07 January 2011

Time to Short Cat Bonds?

Today's NYT reports that while still a niche market catastrophe bonds are finding some increasing attention, as investors seek to diversify their risk.
Catastrophe bonds and other insurance-related securities have no correlation to the broader markets. In 2008, the Swiss Re catastrophe bond index rose 2.3 percent, compared with a loss of 38 percent in the Standard & Poor’s 500-stock index. The catastrophe bond index returned 10.5 percent from 2007 through 2010, compared with an 11 percent fall in the S.&P.

“The fact that we demonstrated positive returns has been very helpful in getting new funds into the space,” said Paul Schultz, president of Aon Benfield’s investment banking division, which packages and sells catastrophe bonds. “We have more investors participating in this asset class than ever before. There’s a growing following and growing level of interest.”
Take a second look at the first paragraph above -- cat bonds outperformed the S&P 500 from 2007-2010.  What should we take from that?  Not much, other than the randomness of extreme events.

The graph at the top of this post shows the number of days in between major US hurricane landfalls, that is, storms of Category 3 or stronger strength, which are responsible for more than 85% of historical normalized damage.  The data comes from the ICAT Damage Estimator. The red line shows the (non)trend in this metric over the past 111 years.  There were 42 such storms in the first half of the record (1900-1954) and 37 in the second half (1955-2010).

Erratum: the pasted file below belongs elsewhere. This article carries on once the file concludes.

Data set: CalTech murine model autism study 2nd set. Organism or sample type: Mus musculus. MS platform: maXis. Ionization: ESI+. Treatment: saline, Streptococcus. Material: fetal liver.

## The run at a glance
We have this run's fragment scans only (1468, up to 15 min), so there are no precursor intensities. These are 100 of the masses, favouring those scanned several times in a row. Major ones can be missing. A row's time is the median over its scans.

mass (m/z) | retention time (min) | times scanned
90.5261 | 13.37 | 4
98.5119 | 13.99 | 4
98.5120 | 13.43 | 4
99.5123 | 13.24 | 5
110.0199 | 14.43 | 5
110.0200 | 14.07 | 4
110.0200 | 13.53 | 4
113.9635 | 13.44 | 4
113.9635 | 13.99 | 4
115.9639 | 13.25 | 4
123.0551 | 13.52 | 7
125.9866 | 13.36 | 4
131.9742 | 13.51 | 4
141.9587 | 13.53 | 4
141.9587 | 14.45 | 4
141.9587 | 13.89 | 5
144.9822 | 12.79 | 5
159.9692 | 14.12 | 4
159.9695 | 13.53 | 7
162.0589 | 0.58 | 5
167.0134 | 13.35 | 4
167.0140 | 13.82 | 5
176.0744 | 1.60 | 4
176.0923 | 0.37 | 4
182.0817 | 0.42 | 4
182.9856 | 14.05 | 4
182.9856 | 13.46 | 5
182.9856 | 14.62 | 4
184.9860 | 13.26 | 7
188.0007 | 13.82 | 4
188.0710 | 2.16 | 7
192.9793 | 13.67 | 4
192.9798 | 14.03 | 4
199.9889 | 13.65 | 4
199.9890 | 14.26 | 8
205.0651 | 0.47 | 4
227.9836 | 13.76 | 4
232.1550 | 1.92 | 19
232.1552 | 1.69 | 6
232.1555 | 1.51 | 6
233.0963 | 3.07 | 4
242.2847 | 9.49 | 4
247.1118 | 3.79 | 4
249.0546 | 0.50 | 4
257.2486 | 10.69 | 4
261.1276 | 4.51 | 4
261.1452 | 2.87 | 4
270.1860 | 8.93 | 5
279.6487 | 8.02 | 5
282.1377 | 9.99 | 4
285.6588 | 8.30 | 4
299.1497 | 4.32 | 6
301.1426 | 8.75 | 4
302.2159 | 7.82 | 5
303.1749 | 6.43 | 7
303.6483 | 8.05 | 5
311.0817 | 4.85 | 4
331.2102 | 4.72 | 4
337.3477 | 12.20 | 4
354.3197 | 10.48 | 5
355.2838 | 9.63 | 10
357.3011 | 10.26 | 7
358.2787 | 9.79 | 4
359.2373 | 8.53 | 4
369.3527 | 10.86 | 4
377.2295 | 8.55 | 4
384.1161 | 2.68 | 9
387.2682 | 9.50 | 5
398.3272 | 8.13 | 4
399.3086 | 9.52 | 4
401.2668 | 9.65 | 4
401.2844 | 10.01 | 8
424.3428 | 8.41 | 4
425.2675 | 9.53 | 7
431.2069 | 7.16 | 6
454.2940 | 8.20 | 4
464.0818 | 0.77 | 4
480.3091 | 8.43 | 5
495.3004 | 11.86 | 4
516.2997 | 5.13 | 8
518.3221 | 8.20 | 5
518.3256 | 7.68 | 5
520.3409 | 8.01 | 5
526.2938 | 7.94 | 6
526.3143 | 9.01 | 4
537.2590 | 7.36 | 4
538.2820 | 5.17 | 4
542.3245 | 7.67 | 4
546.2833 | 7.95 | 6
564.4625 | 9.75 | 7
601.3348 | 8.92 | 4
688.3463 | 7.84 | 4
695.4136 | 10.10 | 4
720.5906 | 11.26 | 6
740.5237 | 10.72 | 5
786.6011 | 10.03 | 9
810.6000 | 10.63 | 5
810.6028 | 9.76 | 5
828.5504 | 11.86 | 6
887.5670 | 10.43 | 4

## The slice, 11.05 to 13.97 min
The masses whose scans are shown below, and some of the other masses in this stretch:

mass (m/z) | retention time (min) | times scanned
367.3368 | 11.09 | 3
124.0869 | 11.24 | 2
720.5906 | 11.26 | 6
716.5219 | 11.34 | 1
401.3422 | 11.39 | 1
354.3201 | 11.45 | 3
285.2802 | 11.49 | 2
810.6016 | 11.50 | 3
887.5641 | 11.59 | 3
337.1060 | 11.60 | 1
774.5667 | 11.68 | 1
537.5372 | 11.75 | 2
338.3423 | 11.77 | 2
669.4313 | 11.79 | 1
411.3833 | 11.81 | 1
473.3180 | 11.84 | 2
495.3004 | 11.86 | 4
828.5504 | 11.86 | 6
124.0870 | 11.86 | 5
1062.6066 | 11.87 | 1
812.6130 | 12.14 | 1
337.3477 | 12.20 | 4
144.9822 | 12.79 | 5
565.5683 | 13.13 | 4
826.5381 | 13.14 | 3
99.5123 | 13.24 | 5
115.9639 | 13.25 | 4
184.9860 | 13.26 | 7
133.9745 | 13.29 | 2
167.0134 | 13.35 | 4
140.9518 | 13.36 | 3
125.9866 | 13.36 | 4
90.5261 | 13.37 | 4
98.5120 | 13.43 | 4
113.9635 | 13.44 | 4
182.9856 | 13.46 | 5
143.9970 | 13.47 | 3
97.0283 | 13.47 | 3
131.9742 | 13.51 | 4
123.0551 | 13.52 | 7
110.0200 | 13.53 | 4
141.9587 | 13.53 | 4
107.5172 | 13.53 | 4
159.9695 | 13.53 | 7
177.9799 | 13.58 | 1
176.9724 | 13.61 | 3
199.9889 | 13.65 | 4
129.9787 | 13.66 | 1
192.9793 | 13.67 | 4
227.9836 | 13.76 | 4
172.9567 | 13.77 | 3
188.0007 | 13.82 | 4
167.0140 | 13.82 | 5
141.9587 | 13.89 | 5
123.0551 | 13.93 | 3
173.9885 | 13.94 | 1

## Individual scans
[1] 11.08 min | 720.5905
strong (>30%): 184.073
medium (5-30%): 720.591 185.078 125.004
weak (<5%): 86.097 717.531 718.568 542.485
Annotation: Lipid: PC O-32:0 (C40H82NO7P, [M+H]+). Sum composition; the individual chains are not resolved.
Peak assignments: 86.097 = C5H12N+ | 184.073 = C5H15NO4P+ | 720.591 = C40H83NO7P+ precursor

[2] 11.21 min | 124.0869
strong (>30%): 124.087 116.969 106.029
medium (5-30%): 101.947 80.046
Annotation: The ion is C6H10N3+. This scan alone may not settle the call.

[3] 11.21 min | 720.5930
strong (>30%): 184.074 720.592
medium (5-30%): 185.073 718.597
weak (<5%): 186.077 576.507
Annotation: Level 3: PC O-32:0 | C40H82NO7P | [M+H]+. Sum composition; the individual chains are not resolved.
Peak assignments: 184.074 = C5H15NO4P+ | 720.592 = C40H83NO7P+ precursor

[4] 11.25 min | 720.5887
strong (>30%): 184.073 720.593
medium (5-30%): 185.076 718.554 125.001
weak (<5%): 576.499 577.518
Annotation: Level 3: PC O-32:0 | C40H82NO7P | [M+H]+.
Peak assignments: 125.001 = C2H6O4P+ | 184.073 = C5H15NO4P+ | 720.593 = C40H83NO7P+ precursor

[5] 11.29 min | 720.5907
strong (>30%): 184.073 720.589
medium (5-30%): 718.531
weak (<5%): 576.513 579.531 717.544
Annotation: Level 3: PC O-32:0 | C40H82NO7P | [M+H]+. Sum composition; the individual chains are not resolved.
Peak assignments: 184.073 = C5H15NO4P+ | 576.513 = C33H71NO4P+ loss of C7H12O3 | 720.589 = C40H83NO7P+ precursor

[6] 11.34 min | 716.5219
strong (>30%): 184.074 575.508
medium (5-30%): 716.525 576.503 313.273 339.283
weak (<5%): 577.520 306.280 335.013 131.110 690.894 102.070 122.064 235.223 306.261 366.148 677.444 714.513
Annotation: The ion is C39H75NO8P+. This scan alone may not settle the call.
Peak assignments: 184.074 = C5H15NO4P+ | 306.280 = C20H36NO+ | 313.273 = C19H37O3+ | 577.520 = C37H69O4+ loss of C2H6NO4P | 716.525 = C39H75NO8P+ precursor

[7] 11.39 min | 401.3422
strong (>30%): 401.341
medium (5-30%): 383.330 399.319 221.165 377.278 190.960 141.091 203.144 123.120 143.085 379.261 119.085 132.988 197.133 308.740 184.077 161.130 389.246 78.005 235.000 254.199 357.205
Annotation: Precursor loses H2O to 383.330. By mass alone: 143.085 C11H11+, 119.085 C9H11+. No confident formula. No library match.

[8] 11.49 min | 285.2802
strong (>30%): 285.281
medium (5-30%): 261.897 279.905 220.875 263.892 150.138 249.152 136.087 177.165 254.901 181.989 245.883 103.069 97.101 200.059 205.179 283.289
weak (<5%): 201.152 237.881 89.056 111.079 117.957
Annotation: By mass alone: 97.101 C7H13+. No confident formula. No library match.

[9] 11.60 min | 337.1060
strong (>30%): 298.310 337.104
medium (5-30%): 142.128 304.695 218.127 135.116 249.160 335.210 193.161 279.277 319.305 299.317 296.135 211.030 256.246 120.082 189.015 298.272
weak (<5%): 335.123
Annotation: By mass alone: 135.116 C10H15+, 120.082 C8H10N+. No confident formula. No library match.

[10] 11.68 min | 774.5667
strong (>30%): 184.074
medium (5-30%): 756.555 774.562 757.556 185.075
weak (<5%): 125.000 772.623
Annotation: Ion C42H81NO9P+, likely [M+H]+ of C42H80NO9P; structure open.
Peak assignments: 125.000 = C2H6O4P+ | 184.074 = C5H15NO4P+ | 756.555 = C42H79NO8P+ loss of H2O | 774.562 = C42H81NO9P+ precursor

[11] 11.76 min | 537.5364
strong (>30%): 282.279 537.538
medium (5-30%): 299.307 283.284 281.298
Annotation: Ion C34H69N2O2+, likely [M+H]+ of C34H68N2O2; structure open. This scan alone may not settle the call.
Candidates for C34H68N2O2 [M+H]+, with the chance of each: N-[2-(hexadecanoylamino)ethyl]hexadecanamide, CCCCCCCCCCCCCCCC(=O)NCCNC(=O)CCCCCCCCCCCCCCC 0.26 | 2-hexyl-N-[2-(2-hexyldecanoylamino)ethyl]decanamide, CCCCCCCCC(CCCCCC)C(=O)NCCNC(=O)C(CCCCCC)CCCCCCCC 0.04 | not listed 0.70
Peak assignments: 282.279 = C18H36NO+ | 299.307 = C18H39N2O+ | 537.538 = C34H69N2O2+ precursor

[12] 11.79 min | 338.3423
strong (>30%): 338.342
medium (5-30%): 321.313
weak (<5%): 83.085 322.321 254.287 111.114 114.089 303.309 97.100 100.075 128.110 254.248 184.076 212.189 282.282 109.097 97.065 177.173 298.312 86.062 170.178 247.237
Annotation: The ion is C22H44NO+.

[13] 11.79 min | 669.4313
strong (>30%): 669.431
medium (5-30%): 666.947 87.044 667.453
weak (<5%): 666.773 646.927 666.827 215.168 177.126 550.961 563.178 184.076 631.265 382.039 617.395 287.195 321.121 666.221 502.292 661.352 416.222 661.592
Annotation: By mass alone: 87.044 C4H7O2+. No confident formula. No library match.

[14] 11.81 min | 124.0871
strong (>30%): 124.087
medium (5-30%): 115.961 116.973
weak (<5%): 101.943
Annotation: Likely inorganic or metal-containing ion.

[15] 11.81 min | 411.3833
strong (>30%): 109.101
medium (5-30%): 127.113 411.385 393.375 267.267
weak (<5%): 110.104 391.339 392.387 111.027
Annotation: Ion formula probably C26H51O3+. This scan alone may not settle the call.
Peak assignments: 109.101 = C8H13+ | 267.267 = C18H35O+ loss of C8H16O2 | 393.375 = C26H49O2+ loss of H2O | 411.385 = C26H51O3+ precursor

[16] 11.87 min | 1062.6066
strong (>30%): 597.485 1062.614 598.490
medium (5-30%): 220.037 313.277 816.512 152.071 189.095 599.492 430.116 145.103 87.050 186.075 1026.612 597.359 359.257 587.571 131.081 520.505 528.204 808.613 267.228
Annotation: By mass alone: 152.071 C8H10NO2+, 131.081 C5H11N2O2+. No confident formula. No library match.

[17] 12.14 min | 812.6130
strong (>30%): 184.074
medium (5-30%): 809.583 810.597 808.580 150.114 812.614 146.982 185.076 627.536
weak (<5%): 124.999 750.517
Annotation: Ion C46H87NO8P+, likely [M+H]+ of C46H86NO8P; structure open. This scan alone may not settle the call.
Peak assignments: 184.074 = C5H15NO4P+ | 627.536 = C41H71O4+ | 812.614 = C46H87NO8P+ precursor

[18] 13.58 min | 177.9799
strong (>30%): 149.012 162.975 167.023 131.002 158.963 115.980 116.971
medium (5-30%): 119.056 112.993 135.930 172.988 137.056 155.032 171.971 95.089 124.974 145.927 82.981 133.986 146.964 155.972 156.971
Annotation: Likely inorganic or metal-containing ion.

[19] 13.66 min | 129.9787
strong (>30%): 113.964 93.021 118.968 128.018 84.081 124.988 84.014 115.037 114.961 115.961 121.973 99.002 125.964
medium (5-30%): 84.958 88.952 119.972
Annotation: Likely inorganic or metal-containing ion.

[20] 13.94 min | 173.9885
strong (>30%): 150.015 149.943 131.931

What is interesting is that that presently we are in the midst of  the third longest period (over 1900-2011) during which a major hurricane has not hit the US, since 1915.  It will become the second longest streak if a major storm does not strike before August 31, 2011.

The fact that cat bonds outperformed from 2007-2010 in all likelihood reflects the present drought in major hurricane landfalls, a streak that will have to end sometime and perhaps in spectacular fashion.  Just as the market overreacted in 2005 after a single season that saw 4 major hurricane strikes, the market today risks overreacting in the other direction.  I don't run a hedge fund, but if I did, I'd be taking a good hard look at cat bonds to see if I could gain some leverage using that tried and true formula for success -- regression to the mean.